If expert data presentation is the game, tables and charts are the game.
Charts are what you use to add life to your numbers, show comparisons effectively and make the presentation make sense to even laypeople. Charts are of different types, and each type serves a purpose that is unique. It is the mark of an expert to use charts and graphs in their appropriate way, for exactly the kind of data they were meant to represent, and it eases the understanding of the viewer greatly.
Following are the types of common charts and their perfect usages:
- LINE GRAPH
A line graph consists of the X & Y axes with two lines representing data on it. They are used to track changes over time (mostly long changes).
Use this when there is a strong component of change, time or trends in your data. Line charts can be used for smaller trends as well. You should use it when you chart a continuous data set.
- PIE CHART
Pie charts are used to understand parts of a whole. They are used for static data and not for changes over time.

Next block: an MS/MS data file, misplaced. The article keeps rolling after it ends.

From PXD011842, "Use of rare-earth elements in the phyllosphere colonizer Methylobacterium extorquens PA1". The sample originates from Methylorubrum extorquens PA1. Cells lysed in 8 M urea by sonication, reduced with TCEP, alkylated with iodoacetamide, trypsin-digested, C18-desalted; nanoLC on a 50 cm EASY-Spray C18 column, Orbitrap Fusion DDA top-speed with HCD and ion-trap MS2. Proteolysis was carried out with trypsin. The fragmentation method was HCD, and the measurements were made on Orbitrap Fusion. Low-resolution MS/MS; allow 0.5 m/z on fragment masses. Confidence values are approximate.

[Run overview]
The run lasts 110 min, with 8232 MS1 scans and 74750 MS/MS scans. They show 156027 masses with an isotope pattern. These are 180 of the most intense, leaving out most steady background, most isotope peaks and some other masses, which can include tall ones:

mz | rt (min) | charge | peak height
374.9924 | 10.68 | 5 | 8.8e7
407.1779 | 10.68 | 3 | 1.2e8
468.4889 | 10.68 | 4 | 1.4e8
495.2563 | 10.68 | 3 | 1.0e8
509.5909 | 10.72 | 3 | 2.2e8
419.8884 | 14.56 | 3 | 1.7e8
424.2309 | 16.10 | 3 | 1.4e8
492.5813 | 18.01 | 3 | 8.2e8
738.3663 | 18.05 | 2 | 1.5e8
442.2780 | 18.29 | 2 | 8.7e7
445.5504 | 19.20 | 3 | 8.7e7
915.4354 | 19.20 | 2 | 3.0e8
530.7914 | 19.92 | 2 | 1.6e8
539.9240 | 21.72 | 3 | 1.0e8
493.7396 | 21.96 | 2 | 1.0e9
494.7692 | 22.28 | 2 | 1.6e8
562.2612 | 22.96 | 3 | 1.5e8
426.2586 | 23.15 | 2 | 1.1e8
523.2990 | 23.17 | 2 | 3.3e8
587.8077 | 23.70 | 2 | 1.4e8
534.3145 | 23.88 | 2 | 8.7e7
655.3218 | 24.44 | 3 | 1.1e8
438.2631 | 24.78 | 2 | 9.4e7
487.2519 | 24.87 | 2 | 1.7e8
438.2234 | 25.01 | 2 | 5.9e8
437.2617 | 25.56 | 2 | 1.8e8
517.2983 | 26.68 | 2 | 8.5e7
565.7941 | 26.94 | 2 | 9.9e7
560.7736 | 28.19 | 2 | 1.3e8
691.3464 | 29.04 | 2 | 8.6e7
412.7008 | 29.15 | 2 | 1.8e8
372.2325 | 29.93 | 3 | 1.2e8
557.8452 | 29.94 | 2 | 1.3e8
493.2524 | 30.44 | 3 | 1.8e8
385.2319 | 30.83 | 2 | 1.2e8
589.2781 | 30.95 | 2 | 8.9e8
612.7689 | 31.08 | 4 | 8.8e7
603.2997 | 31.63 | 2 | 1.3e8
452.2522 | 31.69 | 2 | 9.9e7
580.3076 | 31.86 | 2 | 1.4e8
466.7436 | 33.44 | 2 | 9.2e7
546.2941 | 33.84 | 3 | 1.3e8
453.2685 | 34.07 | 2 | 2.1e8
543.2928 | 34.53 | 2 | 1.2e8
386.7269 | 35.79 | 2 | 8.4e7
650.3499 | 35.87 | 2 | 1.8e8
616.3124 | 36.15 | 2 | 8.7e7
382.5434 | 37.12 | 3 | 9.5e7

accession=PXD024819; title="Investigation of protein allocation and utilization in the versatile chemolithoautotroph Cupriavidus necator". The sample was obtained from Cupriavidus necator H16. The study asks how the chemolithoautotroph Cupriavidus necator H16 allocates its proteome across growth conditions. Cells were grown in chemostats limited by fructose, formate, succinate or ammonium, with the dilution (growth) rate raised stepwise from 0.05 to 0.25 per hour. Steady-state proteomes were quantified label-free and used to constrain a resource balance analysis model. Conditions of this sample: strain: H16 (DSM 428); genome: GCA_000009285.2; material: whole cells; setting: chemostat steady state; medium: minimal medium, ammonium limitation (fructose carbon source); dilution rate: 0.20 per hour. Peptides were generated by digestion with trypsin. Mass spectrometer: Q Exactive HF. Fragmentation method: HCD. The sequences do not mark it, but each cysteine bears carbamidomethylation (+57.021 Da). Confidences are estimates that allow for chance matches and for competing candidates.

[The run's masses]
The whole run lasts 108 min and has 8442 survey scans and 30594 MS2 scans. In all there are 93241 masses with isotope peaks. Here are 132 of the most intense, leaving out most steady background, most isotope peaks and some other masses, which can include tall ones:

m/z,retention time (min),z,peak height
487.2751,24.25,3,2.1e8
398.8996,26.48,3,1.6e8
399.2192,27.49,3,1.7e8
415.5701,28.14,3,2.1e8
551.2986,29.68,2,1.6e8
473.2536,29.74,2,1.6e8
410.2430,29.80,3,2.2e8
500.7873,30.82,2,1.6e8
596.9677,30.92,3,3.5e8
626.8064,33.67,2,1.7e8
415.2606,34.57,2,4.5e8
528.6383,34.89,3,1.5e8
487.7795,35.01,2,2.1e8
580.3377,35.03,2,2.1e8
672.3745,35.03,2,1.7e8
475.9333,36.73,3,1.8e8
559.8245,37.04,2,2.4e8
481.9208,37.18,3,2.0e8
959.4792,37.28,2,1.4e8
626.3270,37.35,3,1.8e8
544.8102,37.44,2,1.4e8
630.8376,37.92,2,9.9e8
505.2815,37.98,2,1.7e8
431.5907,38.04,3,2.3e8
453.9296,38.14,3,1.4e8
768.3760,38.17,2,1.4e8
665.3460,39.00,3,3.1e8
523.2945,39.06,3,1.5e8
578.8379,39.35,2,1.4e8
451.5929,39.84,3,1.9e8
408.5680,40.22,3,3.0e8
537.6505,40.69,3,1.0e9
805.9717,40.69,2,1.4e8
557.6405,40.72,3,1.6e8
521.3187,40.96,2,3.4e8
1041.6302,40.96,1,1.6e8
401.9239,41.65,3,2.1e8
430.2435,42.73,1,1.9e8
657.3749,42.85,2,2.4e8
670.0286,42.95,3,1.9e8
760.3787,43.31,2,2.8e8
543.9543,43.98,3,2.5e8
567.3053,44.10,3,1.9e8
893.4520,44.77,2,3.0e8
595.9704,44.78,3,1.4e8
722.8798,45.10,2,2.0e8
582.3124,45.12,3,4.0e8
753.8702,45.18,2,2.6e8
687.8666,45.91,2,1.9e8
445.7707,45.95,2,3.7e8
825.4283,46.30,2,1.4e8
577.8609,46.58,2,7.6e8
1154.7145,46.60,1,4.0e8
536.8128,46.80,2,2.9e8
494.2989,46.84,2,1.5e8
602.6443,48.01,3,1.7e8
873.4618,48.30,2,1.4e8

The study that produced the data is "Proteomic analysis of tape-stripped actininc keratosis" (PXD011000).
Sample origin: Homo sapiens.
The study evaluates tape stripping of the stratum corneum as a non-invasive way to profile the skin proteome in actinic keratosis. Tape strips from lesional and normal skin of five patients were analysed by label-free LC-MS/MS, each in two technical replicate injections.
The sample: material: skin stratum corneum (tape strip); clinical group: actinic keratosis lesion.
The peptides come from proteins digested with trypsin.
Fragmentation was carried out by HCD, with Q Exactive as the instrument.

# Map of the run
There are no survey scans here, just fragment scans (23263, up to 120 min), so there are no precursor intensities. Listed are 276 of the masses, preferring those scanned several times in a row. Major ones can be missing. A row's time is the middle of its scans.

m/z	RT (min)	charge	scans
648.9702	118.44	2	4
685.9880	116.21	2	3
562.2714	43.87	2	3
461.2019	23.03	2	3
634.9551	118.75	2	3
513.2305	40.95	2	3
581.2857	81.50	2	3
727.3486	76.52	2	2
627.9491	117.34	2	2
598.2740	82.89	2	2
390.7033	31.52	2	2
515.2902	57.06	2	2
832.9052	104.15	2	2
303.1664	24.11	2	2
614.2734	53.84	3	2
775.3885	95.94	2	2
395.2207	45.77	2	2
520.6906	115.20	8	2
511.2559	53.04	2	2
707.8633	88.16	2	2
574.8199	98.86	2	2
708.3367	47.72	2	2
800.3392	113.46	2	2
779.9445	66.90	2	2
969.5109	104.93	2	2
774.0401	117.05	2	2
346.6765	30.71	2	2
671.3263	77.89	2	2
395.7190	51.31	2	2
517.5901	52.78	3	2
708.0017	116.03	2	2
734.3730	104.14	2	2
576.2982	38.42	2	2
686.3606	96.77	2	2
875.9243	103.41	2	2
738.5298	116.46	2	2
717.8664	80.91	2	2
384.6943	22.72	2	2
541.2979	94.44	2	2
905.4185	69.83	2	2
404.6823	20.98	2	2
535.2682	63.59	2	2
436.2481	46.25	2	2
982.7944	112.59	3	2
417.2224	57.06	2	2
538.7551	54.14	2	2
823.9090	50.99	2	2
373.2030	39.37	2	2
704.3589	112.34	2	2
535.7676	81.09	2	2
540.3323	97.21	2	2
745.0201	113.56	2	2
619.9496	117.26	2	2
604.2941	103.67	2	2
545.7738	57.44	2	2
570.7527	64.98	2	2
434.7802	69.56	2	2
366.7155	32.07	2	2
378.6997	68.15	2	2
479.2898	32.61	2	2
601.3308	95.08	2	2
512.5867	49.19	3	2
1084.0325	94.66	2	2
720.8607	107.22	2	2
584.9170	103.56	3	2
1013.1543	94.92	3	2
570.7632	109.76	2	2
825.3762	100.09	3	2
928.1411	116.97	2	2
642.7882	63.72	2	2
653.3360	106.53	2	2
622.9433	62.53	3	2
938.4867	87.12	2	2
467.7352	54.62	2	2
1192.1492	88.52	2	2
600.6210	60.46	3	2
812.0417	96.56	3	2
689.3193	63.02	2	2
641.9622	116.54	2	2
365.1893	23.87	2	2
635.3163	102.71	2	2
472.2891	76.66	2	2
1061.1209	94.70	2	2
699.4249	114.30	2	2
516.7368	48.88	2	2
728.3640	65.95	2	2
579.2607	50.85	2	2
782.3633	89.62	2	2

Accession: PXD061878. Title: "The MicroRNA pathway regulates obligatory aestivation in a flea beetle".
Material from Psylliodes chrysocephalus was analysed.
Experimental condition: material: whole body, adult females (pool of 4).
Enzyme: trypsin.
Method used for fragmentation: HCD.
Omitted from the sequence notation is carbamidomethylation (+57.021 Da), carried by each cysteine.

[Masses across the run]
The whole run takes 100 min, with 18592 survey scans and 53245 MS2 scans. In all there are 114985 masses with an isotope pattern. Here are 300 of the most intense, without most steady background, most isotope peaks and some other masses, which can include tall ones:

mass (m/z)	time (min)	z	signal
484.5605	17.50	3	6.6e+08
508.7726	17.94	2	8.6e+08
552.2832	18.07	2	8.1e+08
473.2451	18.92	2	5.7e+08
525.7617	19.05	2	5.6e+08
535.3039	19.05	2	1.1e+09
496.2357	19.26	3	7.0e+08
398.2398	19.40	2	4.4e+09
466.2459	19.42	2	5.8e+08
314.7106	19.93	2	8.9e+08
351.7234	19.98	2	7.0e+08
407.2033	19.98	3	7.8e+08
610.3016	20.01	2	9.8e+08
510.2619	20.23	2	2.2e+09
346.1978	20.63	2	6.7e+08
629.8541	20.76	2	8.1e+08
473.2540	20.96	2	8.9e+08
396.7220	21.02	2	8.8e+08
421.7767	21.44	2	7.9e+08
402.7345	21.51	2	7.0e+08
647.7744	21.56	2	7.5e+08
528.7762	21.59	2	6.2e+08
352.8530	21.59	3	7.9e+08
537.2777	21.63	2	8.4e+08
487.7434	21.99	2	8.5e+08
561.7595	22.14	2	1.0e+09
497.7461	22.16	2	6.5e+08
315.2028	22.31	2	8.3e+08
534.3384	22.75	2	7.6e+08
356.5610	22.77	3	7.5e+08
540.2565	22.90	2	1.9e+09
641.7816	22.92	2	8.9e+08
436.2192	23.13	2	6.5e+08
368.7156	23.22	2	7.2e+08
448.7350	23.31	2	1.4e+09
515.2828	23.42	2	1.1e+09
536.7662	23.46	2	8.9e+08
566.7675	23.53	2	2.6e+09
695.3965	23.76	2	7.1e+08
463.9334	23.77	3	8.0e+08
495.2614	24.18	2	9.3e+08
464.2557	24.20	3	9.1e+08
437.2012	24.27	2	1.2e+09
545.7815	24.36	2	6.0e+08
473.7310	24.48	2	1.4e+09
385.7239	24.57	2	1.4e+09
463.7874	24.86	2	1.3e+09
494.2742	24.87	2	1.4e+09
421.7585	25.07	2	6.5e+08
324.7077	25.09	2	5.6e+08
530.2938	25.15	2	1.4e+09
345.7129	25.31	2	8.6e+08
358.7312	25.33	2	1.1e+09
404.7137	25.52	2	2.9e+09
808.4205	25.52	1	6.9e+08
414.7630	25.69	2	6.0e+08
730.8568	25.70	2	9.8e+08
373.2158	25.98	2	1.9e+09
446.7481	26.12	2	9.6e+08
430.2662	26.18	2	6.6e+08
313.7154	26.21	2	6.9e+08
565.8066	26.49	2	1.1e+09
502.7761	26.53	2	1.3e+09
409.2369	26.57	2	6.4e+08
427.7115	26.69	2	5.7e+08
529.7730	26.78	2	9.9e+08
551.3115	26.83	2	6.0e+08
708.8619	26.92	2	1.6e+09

Use this when the total of a given data is 100, a percent, or that two sets of data have the same whole / total value.
- BAR GRAPH
Bar graphs are used to compare different groups, that have changes over time. The changes here are usually over a longer period of time.
Use this to to avoid clutter when one data label is long or if you have more than 10 items to compare. This type of visualization can also be used to display negative numbers.
- AREA GRAPH
Area graphs are very similar to line graphs. They can be used to track changes over time for one or more groups. Area graphs are good to use when you are tracking the changes in two or more related groups that make up one whole category (for example public and private groups).
Use this for showing part-to-whole relations, such as showing individual sales reps’ contribution to total sales for a year. It helps you analyze both overall and individual trend information.
- X/Y PLOT
These are used to determine relationships between 2 things that are different. Here, the X axis is used to measure one thing and the Y axis is used to measure another thing. If both variables increase at the same time, they have a positive relationship. If one variable decreases while the other increases, they have a negative relationship. Sometimes the variables don’t follow any pattern and have no relationship.
Use this when there is a relation between two sets of data but it could go in any direction, and the two sets are qualitatively different. This should be used to visualize a correlation or the lack thereof between data sets.